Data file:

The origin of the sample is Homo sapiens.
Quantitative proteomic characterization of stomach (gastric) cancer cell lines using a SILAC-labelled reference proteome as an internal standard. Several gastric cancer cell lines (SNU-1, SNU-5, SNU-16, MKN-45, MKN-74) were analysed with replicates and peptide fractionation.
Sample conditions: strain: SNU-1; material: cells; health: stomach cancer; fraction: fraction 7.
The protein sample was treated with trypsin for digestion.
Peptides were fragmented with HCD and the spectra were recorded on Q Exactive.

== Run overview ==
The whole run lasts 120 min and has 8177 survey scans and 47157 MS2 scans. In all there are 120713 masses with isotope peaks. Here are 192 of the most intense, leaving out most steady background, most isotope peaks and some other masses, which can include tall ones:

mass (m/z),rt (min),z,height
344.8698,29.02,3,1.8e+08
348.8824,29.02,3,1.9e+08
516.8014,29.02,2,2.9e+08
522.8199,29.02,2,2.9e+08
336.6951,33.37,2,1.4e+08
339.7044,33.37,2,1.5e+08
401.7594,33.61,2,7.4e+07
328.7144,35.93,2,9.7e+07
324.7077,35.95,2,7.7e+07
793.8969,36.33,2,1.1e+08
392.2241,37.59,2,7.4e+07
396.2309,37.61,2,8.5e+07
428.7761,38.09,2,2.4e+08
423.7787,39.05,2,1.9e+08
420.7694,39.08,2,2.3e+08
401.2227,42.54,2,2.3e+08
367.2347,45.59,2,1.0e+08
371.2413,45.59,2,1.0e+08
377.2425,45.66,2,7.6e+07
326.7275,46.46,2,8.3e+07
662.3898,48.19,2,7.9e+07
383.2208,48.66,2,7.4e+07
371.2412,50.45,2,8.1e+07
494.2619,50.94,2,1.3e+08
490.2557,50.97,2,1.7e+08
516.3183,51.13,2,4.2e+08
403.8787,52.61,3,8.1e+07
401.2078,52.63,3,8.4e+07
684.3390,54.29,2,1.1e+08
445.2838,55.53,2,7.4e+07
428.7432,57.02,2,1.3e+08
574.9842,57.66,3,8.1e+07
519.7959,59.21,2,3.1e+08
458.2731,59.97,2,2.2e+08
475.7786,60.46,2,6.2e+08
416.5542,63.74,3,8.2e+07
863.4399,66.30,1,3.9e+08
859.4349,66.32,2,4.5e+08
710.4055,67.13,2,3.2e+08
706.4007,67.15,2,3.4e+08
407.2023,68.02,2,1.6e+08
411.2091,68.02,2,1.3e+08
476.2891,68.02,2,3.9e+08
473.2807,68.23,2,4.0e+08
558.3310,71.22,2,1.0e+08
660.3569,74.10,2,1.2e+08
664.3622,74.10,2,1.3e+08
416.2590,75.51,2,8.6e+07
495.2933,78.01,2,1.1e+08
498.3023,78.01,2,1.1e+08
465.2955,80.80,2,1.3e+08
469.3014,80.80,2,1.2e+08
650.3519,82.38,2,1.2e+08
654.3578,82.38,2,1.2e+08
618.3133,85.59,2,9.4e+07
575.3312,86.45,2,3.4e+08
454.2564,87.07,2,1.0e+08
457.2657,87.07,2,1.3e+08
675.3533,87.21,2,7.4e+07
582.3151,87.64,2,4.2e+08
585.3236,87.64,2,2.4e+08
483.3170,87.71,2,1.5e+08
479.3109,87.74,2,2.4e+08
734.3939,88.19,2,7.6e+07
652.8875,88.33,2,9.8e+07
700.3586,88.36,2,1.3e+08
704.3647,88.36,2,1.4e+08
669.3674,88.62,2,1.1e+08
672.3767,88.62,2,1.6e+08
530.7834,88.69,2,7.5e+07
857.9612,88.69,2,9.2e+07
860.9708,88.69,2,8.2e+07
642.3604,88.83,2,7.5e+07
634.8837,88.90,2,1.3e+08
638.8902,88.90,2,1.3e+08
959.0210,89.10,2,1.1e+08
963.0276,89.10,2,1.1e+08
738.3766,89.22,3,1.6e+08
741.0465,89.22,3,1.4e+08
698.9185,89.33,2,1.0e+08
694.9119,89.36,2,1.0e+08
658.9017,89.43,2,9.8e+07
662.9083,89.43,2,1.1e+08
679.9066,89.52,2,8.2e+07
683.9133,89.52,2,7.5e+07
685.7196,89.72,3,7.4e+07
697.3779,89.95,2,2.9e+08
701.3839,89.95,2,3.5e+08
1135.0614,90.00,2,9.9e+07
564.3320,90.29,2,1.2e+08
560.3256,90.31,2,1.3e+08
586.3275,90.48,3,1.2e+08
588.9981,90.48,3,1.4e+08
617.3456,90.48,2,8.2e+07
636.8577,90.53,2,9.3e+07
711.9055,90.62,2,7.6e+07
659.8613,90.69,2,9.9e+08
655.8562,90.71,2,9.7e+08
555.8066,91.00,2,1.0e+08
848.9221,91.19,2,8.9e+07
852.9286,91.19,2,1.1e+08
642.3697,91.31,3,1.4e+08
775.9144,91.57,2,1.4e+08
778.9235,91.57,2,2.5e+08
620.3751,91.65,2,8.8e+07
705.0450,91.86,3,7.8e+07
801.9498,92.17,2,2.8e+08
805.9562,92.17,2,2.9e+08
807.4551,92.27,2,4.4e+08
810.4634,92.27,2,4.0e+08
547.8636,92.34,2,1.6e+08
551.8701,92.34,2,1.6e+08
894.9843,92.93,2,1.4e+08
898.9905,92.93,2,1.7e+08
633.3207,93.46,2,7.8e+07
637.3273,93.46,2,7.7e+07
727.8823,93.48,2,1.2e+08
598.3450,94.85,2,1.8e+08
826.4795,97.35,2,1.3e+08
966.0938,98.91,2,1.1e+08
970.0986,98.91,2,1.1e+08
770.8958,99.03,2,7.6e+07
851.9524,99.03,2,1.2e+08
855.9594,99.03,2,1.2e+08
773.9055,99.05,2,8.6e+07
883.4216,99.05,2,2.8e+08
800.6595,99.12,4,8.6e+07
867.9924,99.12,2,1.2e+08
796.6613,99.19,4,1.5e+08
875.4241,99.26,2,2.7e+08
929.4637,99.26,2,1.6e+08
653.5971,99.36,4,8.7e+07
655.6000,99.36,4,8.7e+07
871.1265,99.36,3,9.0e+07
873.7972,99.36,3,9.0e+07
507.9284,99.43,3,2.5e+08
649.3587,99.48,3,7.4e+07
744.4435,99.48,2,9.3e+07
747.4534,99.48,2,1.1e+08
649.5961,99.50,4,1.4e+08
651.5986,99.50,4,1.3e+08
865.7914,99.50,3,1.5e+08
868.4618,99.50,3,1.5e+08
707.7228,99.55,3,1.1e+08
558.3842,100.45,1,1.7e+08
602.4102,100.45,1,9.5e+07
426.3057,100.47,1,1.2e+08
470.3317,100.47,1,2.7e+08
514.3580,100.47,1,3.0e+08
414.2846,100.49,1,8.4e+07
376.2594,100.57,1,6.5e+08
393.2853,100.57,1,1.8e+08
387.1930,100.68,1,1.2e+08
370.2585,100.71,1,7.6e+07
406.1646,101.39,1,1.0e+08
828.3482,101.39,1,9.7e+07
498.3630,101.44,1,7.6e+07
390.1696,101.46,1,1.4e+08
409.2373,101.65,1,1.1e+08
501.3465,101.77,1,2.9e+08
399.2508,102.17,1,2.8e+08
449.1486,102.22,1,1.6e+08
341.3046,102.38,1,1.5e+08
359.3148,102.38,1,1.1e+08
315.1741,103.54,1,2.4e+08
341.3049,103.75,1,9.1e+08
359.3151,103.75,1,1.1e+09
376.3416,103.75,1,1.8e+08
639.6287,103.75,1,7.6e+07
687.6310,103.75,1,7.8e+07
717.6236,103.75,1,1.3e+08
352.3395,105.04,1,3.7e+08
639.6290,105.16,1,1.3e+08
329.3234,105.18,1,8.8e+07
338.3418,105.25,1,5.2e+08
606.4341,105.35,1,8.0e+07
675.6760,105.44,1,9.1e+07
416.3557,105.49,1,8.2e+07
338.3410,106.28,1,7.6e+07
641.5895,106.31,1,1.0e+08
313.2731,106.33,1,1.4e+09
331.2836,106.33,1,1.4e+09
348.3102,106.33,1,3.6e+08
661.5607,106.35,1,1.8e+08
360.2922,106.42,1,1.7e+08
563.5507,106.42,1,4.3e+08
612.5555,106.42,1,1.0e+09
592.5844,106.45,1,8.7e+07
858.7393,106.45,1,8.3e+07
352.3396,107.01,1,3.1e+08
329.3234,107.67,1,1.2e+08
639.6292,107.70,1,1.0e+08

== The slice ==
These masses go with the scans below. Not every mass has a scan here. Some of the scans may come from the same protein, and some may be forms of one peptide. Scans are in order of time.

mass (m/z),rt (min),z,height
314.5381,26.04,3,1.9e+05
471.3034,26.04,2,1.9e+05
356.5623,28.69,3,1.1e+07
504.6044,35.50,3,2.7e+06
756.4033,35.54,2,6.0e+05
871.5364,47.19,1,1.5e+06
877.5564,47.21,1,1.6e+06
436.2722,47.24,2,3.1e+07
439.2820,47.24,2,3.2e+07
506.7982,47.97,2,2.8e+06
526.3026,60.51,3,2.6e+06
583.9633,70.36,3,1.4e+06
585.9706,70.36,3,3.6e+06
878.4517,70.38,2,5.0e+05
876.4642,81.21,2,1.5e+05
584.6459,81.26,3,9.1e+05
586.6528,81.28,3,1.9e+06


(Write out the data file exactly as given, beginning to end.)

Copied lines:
The origin of the sample is Homo sapiens.
Quantitative proteomic characterization of stomach (gastric) cancer cell lines using a SILAC-labelled reference proteome as an internal standard. Several gastric cancer cell lines (SNU-1, SNU-5, SNU-16, MKN-45, MKN-74) were analysed with replicates and peptide fractionation.
Sample conditions: strain: SNU-1; material: cells; health: stomach cancer; fraction: fraction 7.
The protein sample was treated with trypsin for digestion.
Peptides were fragmented with HCD and the spectra were recorded on Q Exactive.

== Run overview ==
The whole run lasts 120 min and has 8177 survey scans and 47157 MS2 scans. In all there are 120713 masses with isotope peaks. Here are 192 of the most intense, leaving out most steady background, most isotope peaks and some other masses, which can include tall ones:

mass (m/z),rt (min),z,height
344.8698,29.02,3,1.8e+08
348.8824,29.02,3,1.9e+08
516.8014,29.02,2,2.9e+08
522.8199,29.02,2,2.9e+08
336.6951,33.37,2,1.4e+08
339.7044,33.37,2,1.5e+08
401.7594,33.61,2,7.4e+07
328.7144,35.93,2,9.7e+07
324.7077,35.95,2,7.7e+07
793.8969,36.33,2,1.1e+08
392.2241,37.59,2,7.4e+07
396.2309,37.61,2,8.5e+07
428.7761,38.09,2,2.4e+08
423.7787,39.05,2,1.9e+08
420.7694,39.08,2,2.3e+08
401.2227,42.54,2,2.3e+08
367.2347,45.59,2,1.0e+08
371.2413,45.59,2,1.0e+08
377.2425,45.66,2,7.6e+07
326.7275,46.46,2,8.3e+07
662.3898,48.19,2,7.9e+07
383.2208,48.66,2,7.4e+07
371.2412,50.45,2,8.1e+07
494.2619,50.94,2,1.3e+08
490.2557,50.97,2,1.7e+08
516.3183,51.13,2,4.2e+08
403.8787,52.61,3,8.1e+07
401.2078,52.63,3,8.4e+07
684.3390,54.29,2,1.1e+08
445.2838,55.53,2,7.4e+07
428.7432,57.02,2,1.3e+08
574.9842,57.66,3,8.1e+07
519.7959,59.21,2,3.1e+08
458.2731,59.97,2,2.2e+08
475.7786,60.46,2,6.2e+08
416.5542,63.74,3,8.2e+07
863.4399,66.30,1,3.9e+08
859.4349,66.32,2,4.5e+08
710.4055,67.13,2,3.2e+08
706.4007,67.15,2,3.4e+08
407.2023,68.02,2,1.6e+08
411.2091,68.02,2,1.3e+08
476.2891,68.02,2,3.9e+08
473.2807,68.23,2,4.0e+08
558.3310,71.22,2,1.0e+08
660.3569,74.10,2,1.2e+08
664.3622,74.10,2,1.3e+08
416.2590,75.51,2,8.6e+07
495.2933,78.01,2,1.1e+08
498.3023,78.01,2,1.1e+08
465.2955,80.80,2,1.3e+08
469.3014,80.80,2,1.2e+08
650.3519,82.38,2,1.2e+08
654.3578,82.38,2,1.2e+08
618.3133,85.59,2,9.4e+07
575.3312,86.45,2,3.4e+08
454.2564,87.07,2,1.0e+08
457.2657,87.07,2,1.3e+08
675.3533,87.21,2,7.4e+07
582.3151,87.64,2,4.2e+08
585.3236,87.64,2,2.4e+08
483.3170,87.71,2,1.5e+08
479.3109,87.74,2,2.4e+08
734.3939,88.19,2,7.6e+07
652.8875,88.33,2,9.8e+07
700.3586,88.36,2,1.3e+08
704.3647,88.36,2,1.4e+08
669.3674,88.62,2,1.1e+08
672.3767,88.62,2,1.6e+08
530.7834,88.69,2,7.5e+07
857.9612,88.69,2,9.2e+07
860.9708,88.69,2,8.2e+07
642.3604,88.83,2,7.5e+07
634.8837,88.90,2,1.3e+08
638.8902,88.90,2,1.3e+08
959.0210,89.10,2,1.1e+08
963.0276,89.10,2,1.1e+08
738.3766,89.22,3,1.6e+08
741.0465,89.22,3,1.4e+08
698.9185,89.33,2,1.0e+08
694.9119,89.36,2,1.0e+08
658.9017,89.43,2,9.8e+07
662.9083,89.43,2,1.1e+08
679.9066,89.52,2,8.2e+07
683.9133,89.52,2,7.5e+07
685.7196,89.72,3,7.4e+07
697.3779,89.95,2,2.9e+08
701.3839,89.95,2,3.5e+08
1135.0614,90.00,2,9.9e+07
564.3320,90.29,2,1.2e+08
560.3256,90.31,2,1.3e+08
586.3275,90.48,3,1.2e+08
588.9981,90.48,3,1.4e+08
617.3456,90.48,2,8.2e+07
636.8577,90.53,2,9.3e+07
711.9055,90.62,2,7.6e+07
659.8613,90.69,2,9.9e+08
655.8562,90.71,2,9.7e+08
555.8066,91.00,2,1.0e+08
848.9221,91.19,2,8.9e+07
852.9286,91.19,2,1.1e+08
642.3697,91.31,3,1.4e+08
775.9144,91.57,2,1.4e+08
778.9235,91.57,2,2.5e+08
620.3751,91.65,2,8.8e+07
705.0450,91.86,3,7.8e+07
801.9498,92.17,2,2.8e+08
805.9562,92.17,2,2.9e+08
807.4551,92.27,2,4.4e+08
810.4634,92.27,2,4.0e+08
547.8636,92.34,2,1.6e+08
551.8701,92.34,2,1.6e+08
894.9843,92.93,2,1.4e+08
898.9905,92.93,2,1.7e+08
633.3207,93.46,2,7.8e+07
637.3273,93.46,2,7.7e+07
727.8823,93.48,2,1.2e+08
598.3450,94.85,2,1.8e+08
826.4795,97.35,2,1.3e+08
966.0938,98.91,2,1.1e+08
970.0986,98.91,2,1.1e+08
770.8958,99.03,2,7.6e+07
851.9524,99.03,2,1.2e+08
855.9594,99.03,2,1.2e+08
773.9055,99.05,2,8.6e+07
883.4216,99.05,2,2.8e+08
800.6595,99.12,4,8.6e+07
867.9924,99.12,2,1.2e+08
796.6613,99.19,4,1.5e+08
875.4241,99.26,2,2.7e+08
929.4637,99.26,2,1.6e+08
653.5971,99.36,4,8.7e+07
655.6000,99.36,4,8.7e+07
871.1265,99.36,3,9.0e+07
873.7972,99.36,3,9.0e+07
507.9284,99.43,3,2.5e+08
649.3587,99.48,3,7.4e+07
744.4435,99.48,2,9.3e+07
747.4534,99.48,2,1.1e+08
649.5961,99.50,4,1.4e+08
651.5986,99.50,4,1.3e+08
865.7914,99.50,3,1.5e+08
868.4618,99.50,3,1.5e+08
707.7228,99.55,3,1.1e+08
558.3842,100.45,1,1.7e+08
602.4102,100.45,1,9.5e+07
426.3057,100.47,1,1.2e+08
470.3317,100.47,1,2.7e+08
514.3580,100.47,1,3.0e+08
414.2846,100.49,1,8.4e+07
376.2594,100.57,1,6.5e+08
393.2853,100.57,1,1.8e+08
387.1930,100.68,1,1.2e+08
370.2585,100.71,1,7.6e+07
406.1646,101.39,1,1.0e+08
828.3482,101.39,1,9.7e+07
498.3630,101.44,1,7.6e+07
390.1696,101.46,1,1.4e+08
409.2373,101.65,1,1.1e+08
501.3465,101.77,1,2.9e+08
399.2508,102.17,1,2.8e+08
449.1486,102.22,1,1.6e+08
341.3046,102.38,1,1.5e+08
359.3148,102.38,1,1.1e+08
315.1741,103.54,1,2.4e+08
341.3049,103.75,1,9.1e+08
359.3151,103.75,1,1.1e+09
376.3416,103.75,1,1.8e+08
639.6287,103.75,1,7.6e+07
687.6310,103.75,1,7.8e+07
717.6236,103.75,1,1.3e+08
352.3395,105.04,1,3.7e+08
639.6290,105.16,1,1.3e+08
329.3234,105.18,1,8.8e+07
338.3418,105.25,1,5.2e+08
606.4341,105.35,1,8.0e+07
675.6760,105.44,1,9.1e+07
416.3557,105.49,1,8.2e+07
338.3410,106.28,1,7.6e+07
641.5895,106.31,1,1.0e+08
313.2731,106.33,1,1.4e+09
331.2836,106.33,1,1.4e+09
348.3102,106.33,1,3.6e+08
661.5607,106.35,1,1.8e+08
360.2922,106.42,1,1.7e+08
563.5507,106.42,1,4.3e+08
612.5555,106.42,1,1.0e+09
592.5844,106.45,1,8.7e+07
858.7393,106.45,1,8.3e+07
352.3396,107.01,1,3.1e+08
329.3234,107.67,1,1.2e+08
639.6292,107.70,1,1.0e+08

== The slice ==
These masses go with the scans below. Not every mass has a scan here. Some of the scans may come from the same protein, and some may be forms of one peptide. Scans are in order of time.

mass (m/z),rt (min),z,height
314.5381,26.04,3,1.9e+05
471.3034,26.04,2,1.9e+05
356.5623,28.69,3,1.1e+07
504.6044,35.50,3,2.7e+06
756.4033,35.54,2,6.0e+05
871.5364,47.19,1,1.5e+06
877.5564,47.21,1,1.6e+06
436.2722,47.24,2,3.1e+07
439.2820,47.24,2,3.2e+07
506.7982,47.97,2,2.8e+06
526.3026,60.51,3,2.6e+06
583.9633,70.36,3,1.4e+06
585.9706,70.36,3,3.6e+06
878.4517,70.38,2,5.0e+05
876.4642,81.21,2,1.5e+05
584.6459,81.26,3,9.1e+05
586.6528,81.28,3,1.9e+06